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$544,090 to flow to Clear Creek Watershed Foundation


U.S. Environmental Protection Agency Assistant Administrator for Water Benjamin H. Grumbles, EPA Region 8 Administrator Robert E. Roberts and Jim Martin, Director of the Department of Public Health and Environment gathered at Vanover Park in Golden today to announce EPA’s selection of the Clear Creek Watershed Foundation as a finalist for a $544,090 Targeted Watershed Grant.

Participating in the event were representatives from the offices of Sen. Wayne Allard, Sen. Ken Salazar, Congressman Mark Udall and Congressman Ed Perlmutter; Idaho Springs Mayor Dennis Lunbery and Golden Mayor Charles Baroch; key partners in the Clear Creek Watershed Foundation including: Steve Gunderson, Director, Colorado Water Quality Control Division, Ron Cattany, Director, Division of Reclamation & Mining Safety, and Gary Baughman, Director, Colorado Hazardous Materials & Waste Management Division; represenatives of the U.S. Forest Service; Neil Jaquet, Director of Water Resources, and Kristi Mallow, Environmental Affairs & State Legislative Issues manager, both Coors Brewing Co.; Kurk Keskimaki, Mine Manager, Climax Molybdenum (formerly Phelps-Dodge); and Trout Unlimited West Denver Chapter Vice President Gary Frey and Miles Williams, Trout Unlimited Golden Mile Project Manager.

The winning Clear Creek proposal focuses on Upper Clear Creek from the Continental Divide to the City of Golden and features a large-scale mine site remediation project to restore water quality in impaired stream segments. The proposal includes installation of traps for contaminated sediment, removal of mine waste piles, and development of an innovative orphan mine trading program to fund maintenance of sediment traps.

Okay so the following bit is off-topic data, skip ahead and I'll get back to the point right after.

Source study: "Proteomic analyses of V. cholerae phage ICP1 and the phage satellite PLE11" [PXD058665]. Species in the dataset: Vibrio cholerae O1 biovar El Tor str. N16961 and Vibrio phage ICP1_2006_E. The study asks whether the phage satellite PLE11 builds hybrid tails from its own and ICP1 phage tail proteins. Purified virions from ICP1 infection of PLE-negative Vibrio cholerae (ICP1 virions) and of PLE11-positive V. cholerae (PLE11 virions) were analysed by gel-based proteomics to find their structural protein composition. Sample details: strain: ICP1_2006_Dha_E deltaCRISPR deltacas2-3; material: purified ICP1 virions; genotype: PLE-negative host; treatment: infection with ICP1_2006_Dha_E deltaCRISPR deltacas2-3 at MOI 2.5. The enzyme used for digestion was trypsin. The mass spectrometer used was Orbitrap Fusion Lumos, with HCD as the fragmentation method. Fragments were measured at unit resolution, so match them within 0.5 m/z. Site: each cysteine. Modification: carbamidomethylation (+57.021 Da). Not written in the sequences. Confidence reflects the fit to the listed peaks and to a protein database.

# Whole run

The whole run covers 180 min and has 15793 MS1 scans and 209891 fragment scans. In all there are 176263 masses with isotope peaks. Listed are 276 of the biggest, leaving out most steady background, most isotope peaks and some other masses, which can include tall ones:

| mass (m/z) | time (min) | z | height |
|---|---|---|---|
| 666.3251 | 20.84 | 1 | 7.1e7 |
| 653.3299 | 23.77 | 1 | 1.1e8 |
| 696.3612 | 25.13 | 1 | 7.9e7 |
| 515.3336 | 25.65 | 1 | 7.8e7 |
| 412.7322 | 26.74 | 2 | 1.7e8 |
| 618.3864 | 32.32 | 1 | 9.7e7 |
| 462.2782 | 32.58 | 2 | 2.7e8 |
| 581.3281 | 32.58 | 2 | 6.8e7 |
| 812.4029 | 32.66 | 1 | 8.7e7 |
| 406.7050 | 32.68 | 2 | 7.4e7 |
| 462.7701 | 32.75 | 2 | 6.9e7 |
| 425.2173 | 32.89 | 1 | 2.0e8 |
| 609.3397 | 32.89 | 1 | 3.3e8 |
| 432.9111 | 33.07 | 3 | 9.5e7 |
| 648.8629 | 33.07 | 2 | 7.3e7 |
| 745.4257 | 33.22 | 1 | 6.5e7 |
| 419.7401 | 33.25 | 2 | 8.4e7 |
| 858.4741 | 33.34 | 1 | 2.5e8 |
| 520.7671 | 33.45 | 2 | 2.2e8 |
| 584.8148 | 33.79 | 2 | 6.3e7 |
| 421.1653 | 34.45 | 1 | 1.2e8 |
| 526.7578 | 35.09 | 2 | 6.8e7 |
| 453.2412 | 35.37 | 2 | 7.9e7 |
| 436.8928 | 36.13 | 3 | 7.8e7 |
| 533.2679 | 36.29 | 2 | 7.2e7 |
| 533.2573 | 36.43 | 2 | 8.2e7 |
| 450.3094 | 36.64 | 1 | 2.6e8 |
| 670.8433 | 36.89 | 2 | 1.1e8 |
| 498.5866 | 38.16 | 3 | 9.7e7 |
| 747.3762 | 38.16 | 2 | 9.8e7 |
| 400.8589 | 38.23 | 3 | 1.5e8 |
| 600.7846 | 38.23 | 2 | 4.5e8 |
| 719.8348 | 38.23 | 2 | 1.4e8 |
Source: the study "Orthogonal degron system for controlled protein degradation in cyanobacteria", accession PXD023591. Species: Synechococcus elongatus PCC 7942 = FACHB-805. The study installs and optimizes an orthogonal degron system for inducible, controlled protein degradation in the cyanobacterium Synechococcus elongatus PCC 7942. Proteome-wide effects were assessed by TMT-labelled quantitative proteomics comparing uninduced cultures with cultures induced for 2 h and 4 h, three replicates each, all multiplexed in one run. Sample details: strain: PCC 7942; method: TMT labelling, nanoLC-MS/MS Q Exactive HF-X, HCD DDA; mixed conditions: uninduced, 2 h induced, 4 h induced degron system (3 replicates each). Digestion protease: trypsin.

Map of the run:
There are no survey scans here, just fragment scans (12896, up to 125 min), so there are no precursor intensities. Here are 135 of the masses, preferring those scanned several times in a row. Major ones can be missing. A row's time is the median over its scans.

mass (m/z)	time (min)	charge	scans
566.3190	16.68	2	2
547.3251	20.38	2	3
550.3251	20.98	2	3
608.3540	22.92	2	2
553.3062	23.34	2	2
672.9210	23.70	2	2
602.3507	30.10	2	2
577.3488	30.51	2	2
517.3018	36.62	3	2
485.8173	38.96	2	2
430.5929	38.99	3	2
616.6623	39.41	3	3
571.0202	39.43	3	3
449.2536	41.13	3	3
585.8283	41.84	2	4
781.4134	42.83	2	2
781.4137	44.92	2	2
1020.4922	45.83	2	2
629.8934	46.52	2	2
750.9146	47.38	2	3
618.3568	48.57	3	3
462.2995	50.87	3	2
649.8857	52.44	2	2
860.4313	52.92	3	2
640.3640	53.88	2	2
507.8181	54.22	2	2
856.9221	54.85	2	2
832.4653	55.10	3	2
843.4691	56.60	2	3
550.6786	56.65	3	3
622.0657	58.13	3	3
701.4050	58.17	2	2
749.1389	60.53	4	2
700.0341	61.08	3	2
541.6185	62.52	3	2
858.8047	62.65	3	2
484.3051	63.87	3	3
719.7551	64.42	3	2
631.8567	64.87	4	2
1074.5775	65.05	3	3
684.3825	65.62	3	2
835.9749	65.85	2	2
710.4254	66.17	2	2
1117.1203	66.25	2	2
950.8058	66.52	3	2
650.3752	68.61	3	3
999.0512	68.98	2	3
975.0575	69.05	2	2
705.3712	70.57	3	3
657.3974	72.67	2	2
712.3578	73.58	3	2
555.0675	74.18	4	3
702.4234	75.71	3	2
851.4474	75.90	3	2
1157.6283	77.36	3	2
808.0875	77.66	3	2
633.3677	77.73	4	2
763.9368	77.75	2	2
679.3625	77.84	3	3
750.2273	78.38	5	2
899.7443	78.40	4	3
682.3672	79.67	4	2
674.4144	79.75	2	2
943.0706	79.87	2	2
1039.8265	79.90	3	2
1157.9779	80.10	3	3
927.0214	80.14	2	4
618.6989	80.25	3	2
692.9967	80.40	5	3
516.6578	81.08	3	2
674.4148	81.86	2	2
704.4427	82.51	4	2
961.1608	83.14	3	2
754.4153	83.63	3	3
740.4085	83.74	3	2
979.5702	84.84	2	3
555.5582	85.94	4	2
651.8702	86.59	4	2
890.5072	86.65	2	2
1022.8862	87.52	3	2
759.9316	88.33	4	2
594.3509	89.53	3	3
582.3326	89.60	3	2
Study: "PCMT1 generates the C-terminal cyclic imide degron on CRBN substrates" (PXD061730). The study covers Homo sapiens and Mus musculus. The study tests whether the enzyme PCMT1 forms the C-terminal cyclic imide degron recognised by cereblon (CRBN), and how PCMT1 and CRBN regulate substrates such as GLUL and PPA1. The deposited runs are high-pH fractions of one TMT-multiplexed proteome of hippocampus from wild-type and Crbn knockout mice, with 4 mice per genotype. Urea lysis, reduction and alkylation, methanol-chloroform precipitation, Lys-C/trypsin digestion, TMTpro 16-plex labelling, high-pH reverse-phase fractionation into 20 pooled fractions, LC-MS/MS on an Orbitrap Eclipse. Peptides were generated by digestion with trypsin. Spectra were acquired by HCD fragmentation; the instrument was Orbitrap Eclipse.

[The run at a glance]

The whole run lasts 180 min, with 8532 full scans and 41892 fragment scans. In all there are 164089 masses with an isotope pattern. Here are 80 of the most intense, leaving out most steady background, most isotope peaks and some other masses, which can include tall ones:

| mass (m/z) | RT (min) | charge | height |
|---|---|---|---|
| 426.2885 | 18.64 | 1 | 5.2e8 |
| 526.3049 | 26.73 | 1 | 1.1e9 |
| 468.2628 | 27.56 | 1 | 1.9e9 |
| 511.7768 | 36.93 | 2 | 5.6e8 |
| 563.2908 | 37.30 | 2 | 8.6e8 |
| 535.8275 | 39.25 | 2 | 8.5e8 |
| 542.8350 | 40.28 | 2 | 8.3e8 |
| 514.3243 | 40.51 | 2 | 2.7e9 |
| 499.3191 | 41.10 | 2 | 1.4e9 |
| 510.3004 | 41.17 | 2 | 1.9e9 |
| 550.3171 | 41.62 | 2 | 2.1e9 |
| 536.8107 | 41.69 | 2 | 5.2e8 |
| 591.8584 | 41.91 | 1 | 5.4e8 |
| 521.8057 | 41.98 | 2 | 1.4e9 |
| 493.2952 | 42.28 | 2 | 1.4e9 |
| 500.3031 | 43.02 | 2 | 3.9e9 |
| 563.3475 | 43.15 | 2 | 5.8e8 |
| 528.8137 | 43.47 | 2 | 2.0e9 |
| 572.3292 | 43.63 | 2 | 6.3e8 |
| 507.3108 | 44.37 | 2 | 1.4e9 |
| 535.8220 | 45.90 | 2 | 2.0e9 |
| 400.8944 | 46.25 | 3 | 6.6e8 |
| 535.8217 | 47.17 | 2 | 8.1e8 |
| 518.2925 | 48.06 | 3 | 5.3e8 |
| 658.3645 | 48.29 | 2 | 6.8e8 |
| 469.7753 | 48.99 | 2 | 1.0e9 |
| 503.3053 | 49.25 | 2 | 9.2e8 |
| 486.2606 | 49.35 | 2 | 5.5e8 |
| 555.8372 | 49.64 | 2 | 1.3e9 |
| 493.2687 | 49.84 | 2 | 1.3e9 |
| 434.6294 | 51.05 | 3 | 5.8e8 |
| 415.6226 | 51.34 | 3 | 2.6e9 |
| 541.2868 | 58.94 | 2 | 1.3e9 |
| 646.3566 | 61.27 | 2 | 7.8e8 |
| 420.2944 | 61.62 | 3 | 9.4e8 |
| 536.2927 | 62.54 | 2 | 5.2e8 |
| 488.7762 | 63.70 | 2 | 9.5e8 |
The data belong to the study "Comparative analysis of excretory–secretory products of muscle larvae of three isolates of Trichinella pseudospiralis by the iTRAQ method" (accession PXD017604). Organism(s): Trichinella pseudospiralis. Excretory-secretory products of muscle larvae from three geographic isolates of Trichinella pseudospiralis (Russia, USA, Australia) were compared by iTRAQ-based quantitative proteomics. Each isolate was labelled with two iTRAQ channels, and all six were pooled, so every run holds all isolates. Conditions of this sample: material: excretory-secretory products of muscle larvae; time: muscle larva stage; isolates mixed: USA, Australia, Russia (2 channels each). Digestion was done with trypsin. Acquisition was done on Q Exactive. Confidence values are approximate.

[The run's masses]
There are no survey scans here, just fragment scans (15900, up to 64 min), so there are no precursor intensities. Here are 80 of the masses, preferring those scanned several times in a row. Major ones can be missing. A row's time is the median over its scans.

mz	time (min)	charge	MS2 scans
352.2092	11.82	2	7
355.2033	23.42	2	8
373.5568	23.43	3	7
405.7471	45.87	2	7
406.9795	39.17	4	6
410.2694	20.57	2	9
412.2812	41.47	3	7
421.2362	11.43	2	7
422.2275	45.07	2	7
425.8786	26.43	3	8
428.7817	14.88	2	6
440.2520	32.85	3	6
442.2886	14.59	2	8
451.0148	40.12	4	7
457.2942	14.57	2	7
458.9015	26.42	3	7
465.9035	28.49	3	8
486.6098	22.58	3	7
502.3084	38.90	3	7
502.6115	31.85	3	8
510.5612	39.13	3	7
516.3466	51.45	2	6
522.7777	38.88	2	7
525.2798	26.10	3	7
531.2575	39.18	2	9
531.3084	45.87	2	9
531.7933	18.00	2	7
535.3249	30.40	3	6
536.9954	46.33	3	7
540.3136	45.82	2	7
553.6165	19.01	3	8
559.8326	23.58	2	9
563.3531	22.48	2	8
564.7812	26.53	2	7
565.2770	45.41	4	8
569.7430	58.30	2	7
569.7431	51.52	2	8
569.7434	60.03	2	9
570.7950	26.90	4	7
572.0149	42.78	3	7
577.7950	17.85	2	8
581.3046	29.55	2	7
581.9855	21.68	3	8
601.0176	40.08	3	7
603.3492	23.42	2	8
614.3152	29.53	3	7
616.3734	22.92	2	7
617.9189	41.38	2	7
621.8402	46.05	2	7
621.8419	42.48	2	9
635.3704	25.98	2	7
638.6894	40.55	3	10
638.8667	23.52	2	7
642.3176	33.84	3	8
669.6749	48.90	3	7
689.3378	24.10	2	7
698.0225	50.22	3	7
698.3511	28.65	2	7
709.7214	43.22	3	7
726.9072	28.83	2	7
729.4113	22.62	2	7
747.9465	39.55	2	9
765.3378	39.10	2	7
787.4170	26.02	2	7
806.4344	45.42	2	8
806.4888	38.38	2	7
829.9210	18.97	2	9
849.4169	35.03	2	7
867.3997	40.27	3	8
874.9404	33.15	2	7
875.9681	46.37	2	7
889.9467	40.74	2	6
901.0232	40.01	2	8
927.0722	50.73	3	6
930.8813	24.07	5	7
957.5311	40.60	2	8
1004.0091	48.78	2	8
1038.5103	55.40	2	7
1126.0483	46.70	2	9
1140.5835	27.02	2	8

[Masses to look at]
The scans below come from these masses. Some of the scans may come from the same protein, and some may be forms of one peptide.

“The Clear Creek Watershed Foundation is a shining national example of how cooperative conservation and innovation can reduce legacy problems from hard rock mining,” said Assistant Administrator for Water Benjamin H. Grumbles. “This Targeted Watersheds Grant will help the Foundation accelerate cleanup of sediment and mine waste in areas that have the greatest benefit for water quality and watershed health.”

EPA Region 8 Administrator Roberts said, “Clear Creek represents the first place in Region 8, and perhaps in the country, where the watershed approach was applied to a large mining-impacted area. The results of this project will benefit many Coloradans, from the 300,000 Denver metro residents who drink water from Clear Creek to the many Front Range citizens and visitors who kayak, raft and fish in this vital mountain water source.”

Clear Creek, once one of Colorado’s most heavily mined areas, has numerous stream segments impaired by heavy metals resulting from mining activity. Beginning in 1993, Superfund and Clean Water Act tools were brought together to address watershed mining impacts using a locally led collaborative approach. A watershed plan completed in 2006 prioritized sub-watersheds where remediation will have the most impact on improving water quality.
Lying west of Denver, the 575 square-mile Clear Creek watershed extends from its headwaters on the Continental Divide at 14,000 feet down through several mountain and foothill communities into the Denver Metro area, where Clear Creek joins the South Platte River in northeast Denver at 5,100 feet.

The Clear Creek Watershed Foundation has a 15-year track record involving diverse partners, securing funding from multiple sources, and enabling projects to remediate mining impacts. It serves as a model for many other communities struggling to resolve contamination from historic and current hard rock mining activity.

EPA’s Targeted Watershed Grant program encourages innovative solutions to achieving measurable water quality improvements. In Fall 2006, the nation’s governors and Tribal leaders were invited to nominate projects from their leading watershed organizations for the Agency’s fourth round of TWGs.

A total of 16 organizations are finalists nationally to apply for a total of $13.36 million through EPA’s TWG Program. The selected organizations will implement a variety of activities to improve the health of their watersheds.

The TWG Program was initiated in 2002 to encourage successful community-based approaches to protect and restore the nation’s watersheds. Watershed health is important to providing clean, safe water where Americans live, work and play. Since 2003, more than $40 million has been provided through Targeted Watersheds Grants.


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